One approach is the Portfolio Diet advocated by David Jenkins and colleagues at the University of Toronto. The regimen emphasizes fruits, vegetables, beans, whole grains, soy foods, tofu and nuts, especially almonds. It is a mostly vegetarian, near-vegan diet. It suggests avoiding margarine and butter (except plant sterol-enriched margarine), meats, cow's milk and other dairy products (except yogurt). It suggests replacing most grains with barley and oats. Among vegetables, only okra and eggplant are encouraged. Try to add beans, psyllium and oat bran because they lower bad cholesterol.
"The Portfolio Diet nicely illustrates that dietary change alone can dramatically lower cholesterol levels (as much as 30 percent) -- although it may be a diet that only the very motivated can follow for the long term," Messina says. "On the other hand, even partially following this type of diet will still result in a reduction in cholesterol and presumably, a reduced risk of coronary heart disease.
"Phytosterols, which markedly lower cholesterol, are part of the Portfolio Diet. Although the standard dose of phytosterols for the treatment of high cholesterol is 2g per day, an amount possible to consume only through supplements or enriched foods such as margarine, recent data indicate that phytosterol intake within the dietary range (150-350mg) is associated with lower cholesterol levels and lower risk of heart attack in men. Foods high in phytosterols include soybeans, soy oil, nuts."
And, believe it or not, margarine, corn chips and orange juice – at least some brands.
Cargill manufactures CoroWise plant sterols, which have found their way into several products as a cholesterol-lowering agent. "They have an FDA reduction of heart disease health claim and the method of doing that is by reducing LDL cholesterol," says Stauffer. "You can position it as a cholesterol-reducing product or as a heart-healthy kind of product. This broadens the scope of people who might be interested in buying the product, including boomers. The opportunity is to identify the applications that are going to best meet their lifestyle and taste preferences."
While many consumers do understand ingredients such as plant sterols, the food industry needs to do more education. "We do some targeted campaigns to reach consumers on the benefits. [We want] people to look for that CoroWise logo and trust that brand of plant sterols so they will go out and seek products that contain that ingredient specifically.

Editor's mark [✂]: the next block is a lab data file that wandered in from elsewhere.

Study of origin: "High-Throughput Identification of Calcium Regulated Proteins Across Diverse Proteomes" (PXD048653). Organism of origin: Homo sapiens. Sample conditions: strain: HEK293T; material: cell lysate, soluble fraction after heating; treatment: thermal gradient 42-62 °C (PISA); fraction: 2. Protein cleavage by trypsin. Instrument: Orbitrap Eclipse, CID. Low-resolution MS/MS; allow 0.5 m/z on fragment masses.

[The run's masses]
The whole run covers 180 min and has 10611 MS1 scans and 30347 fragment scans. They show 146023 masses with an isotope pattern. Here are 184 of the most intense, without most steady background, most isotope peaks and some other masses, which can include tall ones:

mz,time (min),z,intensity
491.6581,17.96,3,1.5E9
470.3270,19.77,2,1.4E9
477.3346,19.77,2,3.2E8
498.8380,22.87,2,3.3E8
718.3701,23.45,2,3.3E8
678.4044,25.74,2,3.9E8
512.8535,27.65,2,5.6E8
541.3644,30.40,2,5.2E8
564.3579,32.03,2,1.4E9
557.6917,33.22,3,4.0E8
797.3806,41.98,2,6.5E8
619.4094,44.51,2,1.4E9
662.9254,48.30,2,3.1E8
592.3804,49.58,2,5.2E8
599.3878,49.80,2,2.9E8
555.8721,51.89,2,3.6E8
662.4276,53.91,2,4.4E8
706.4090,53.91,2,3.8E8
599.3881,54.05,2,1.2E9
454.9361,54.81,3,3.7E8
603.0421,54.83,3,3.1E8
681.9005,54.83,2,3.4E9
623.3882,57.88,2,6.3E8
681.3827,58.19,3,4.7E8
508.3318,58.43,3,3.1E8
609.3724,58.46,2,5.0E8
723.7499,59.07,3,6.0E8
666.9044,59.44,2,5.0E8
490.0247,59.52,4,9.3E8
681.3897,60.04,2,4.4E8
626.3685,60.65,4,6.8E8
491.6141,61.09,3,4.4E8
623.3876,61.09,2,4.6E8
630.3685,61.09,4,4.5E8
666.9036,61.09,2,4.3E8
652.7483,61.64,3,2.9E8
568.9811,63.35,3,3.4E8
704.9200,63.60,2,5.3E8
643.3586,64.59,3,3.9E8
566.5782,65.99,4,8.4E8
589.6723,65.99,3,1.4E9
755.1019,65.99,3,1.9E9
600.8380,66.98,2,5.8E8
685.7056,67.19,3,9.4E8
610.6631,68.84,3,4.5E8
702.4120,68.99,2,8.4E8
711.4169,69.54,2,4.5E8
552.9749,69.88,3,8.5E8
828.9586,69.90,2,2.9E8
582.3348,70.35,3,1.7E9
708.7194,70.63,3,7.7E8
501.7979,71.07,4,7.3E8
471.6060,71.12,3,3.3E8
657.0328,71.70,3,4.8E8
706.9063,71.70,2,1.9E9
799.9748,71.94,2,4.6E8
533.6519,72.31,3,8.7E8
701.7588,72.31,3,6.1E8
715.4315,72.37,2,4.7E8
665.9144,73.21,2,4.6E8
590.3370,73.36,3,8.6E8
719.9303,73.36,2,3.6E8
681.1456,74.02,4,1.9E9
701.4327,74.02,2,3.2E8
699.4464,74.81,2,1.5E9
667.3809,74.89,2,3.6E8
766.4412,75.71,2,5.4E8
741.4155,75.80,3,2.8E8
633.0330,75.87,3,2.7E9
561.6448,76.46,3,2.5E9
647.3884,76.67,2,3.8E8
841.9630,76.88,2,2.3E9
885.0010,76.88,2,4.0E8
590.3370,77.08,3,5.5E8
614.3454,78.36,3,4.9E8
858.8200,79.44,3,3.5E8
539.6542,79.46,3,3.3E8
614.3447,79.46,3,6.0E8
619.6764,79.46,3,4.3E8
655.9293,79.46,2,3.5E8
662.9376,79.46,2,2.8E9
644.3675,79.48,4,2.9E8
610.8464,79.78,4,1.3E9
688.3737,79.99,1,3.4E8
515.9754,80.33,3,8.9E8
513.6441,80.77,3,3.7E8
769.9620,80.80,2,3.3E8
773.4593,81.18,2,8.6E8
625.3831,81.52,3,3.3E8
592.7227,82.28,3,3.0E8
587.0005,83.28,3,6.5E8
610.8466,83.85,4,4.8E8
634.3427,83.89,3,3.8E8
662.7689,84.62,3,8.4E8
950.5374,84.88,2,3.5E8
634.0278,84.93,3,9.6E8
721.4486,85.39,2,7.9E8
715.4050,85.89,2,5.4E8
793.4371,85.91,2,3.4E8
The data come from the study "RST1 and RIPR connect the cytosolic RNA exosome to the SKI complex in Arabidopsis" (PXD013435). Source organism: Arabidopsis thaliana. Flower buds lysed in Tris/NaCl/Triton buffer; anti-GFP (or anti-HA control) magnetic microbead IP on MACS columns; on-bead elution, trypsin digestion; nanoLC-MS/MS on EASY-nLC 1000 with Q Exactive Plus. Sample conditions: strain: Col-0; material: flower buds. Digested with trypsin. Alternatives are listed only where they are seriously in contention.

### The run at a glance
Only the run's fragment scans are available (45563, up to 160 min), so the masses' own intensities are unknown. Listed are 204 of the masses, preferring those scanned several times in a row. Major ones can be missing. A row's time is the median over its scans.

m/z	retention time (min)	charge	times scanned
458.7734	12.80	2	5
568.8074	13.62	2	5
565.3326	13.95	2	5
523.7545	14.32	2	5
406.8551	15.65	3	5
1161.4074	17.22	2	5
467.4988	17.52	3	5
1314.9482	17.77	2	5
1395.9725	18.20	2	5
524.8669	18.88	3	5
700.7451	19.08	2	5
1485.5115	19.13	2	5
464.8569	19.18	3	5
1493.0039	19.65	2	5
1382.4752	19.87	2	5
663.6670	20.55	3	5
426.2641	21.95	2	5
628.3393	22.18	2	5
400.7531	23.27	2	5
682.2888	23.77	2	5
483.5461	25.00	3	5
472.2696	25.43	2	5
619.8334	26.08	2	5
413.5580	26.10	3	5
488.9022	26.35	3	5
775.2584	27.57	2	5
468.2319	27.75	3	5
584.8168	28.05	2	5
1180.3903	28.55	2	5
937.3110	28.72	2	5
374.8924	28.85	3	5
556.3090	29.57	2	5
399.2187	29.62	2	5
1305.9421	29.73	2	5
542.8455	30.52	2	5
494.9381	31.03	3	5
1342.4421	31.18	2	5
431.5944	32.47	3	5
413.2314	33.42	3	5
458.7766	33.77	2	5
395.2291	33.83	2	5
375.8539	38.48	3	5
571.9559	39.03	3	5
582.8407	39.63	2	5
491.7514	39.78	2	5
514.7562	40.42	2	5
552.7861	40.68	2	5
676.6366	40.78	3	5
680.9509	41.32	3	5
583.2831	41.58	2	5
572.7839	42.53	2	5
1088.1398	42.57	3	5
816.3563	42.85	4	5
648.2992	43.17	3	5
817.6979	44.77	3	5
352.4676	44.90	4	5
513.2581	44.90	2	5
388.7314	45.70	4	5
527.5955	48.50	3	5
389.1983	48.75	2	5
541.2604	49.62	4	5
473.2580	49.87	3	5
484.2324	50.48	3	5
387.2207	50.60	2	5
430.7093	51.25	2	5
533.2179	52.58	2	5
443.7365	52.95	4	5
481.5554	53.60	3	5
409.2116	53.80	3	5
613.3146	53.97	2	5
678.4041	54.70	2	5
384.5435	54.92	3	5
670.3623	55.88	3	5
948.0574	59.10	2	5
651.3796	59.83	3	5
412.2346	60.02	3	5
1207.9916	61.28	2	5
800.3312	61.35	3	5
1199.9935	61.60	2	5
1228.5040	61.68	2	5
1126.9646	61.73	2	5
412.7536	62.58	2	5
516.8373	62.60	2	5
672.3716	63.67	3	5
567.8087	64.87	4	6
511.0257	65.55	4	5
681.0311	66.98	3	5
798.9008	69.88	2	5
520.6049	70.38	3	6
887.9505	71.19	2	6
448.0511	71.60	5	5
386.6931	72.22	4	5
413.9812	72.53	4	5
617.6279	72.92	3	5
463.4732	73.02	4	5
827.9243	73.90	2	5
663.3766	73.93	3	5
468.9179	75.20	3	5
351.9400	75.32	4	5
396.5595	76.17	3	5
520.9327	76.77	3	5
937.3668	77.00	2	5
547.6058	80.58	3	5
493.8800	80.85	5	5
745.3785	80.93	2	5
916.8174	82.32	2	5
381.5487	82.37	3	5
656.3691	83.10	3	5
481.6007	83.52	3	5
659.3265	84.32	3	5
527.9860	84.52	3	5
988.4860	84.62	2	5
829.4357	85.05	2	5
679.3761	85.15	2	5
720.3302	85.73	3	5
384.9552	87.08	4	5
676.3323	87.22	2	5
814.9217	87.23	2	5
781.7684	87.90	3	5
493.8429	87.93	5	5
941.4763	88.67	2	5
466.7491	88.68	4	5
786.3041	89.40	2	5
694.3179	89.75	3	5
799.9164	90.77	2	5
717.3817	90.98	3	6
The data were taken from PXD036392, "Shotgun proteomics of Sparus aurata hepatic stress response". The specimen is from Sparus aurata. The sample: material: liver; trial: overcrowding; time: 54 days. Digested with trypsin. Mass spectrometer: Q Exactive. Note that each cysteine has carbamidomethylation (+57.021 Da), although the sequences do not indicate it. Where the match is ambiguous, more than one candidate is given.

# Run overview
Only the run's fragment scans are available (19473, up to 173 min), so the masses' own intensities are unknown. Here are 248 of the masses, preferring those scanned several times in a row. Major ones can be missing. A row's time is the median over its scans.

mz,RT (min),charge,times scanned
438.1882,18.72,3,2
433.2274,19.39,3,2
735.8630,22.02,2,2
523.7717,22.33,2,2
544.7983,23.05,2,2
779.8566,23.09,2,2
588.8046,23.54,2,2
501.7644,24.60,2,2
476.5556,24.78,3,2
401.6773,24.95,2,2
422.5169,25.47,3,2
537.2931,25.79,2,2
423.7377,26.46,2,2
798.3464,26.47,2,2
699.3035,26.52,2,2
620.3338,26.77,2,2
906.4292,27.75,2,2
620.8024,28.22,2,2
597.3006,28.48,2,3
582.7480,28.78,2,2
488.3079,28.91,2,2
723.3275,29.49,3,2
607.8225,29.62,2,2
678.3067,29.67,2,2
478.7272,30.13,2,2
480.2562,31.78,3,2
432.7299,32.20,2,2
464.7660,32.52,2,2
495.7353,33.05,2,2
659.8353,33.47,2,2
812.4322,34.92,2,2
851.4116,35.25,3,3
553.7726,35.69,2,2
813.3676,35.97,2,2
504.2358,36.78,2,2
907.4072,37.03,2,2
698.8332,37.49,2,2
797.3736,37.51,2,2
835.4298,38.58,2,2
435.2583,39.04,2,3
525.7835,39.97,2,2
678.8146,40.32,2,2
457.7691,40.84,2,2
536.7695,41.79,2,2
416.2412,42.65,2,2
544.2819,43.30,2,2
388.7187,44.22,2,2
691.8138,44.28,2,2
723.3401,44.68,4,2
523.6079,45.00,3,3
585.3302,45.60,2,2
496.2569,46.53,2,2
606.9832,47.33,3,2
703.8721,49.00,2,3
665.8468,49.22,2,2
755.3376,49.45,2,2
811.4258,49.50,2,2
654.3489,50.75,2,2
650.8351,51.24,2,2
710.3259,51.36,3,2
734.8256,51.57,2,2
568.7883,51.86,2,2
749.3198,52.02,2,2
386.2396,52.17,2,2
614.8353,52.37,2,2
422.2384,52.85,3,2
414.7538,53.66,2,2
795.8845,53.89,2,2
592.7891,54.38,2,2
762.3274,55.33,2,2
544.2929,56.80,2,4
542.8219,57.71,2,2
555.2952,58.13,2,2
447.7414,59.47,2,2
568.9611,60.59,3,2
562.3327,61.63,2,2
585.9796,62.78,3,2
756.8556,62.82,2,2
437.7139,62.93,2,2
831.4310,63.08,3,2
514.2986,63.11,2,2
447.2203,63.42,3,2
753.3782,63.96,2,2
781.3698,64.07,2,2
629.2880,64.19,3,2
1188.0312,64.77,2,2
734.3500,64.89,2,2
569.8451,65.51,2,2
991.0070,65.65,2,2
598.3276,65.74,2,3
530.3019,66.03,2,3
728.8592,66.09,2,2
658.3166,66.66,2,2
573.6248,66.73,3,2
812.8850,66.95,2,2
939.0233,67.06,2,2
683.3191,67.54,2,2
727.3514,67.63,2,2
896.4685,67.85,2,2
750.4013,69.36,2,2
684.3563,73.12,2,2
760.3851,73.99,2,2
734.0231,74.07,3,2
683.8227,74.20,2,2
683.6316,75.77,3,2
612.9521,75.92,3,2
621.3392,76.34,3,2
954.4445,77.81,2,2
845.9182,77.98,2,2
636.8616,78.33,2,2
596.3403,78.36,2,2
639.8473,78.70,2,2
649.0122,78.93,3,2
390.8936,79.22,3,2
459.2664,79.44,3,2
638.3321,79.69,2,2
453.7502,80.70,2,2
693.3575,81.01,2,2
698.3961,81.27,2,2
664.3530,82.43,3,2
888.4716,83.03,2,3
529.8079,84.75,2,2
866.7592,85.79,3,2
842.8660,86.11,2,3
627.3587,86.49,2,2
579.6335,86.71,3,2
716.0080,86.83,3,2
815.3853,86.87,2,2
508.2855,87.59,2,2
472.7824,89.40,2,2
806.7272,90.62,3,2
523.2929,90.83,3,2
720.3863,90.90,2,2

"We also do health care professional outreach, so that when they are counseling patients on opportunities to manage heart health and specifically to reduce cholesterol they also think of CoroWise and say, 'Oh it's in Minute Maid Heart Wise orange juice' or 'Its in Corazona's oatmeal squares.' We hope they would get down to recommending very specific products to meet the needs of their patients."
Getting back to the Portfolio Diet, one of its key ingredients is a reliance on soy foods as the major source of protein. Soy foods come in a wide variety of forms from traditional to modern so there are lots of options for even those consuming a fairly traditional Western diet.
"Soy foods not only provide high quality protein but were awarded a health claim for coronary heart disease in 1999 by the FDA based on the cholesterol-lowering effects of soy protein," Messina continues. "However, elevated cholesterol is just one risk factor for coronary heart disease and it is by no means the most important. Elevated blood pressure is major risk factor, and recent evidence indicates soy foods have a modest hypotensive effect.
"Interestingly, coronary heart disease mortality among women in Japan is one of the lowest in developed countries, much lower than in the U.S. And yet, traditional coronary heart disease risk factors – lipids (cholesterol), blood pressure, diabetes, smoking and early menopause – don't explain the difference between these two countries.
"It could be that soy foods, which are widely consumed in Japan, are a contributing factor since a recent study found that isoflavone-rich soy protein markedly reduced carotid intima media thickness (CIMT) in young postmenopausal women. CIMT refers to the thickness of the carotid artery (the arteries that supply the neck and brain with blood); the thicker the artery the more likely is a stroke or coronary event. This reduction in thickness is almost certainly due to the isoflavones in soybeans since isoflavones have been shown to improve endothelial function. The endothelial cells are the thin layer of cells that line the blood vessels. When the health of these cells is impaired coronary heart disease risk is increased."
Just as the baby boomers age and look for help in their diets, there appears to be innovation coming from food processors and their ingredient suppliers.
"That's the key," Mehta said, "you can have indulgent foods by controlling some ingredients and by sourcing the right grains and right ingredients, so you can have your cake and eat it, too."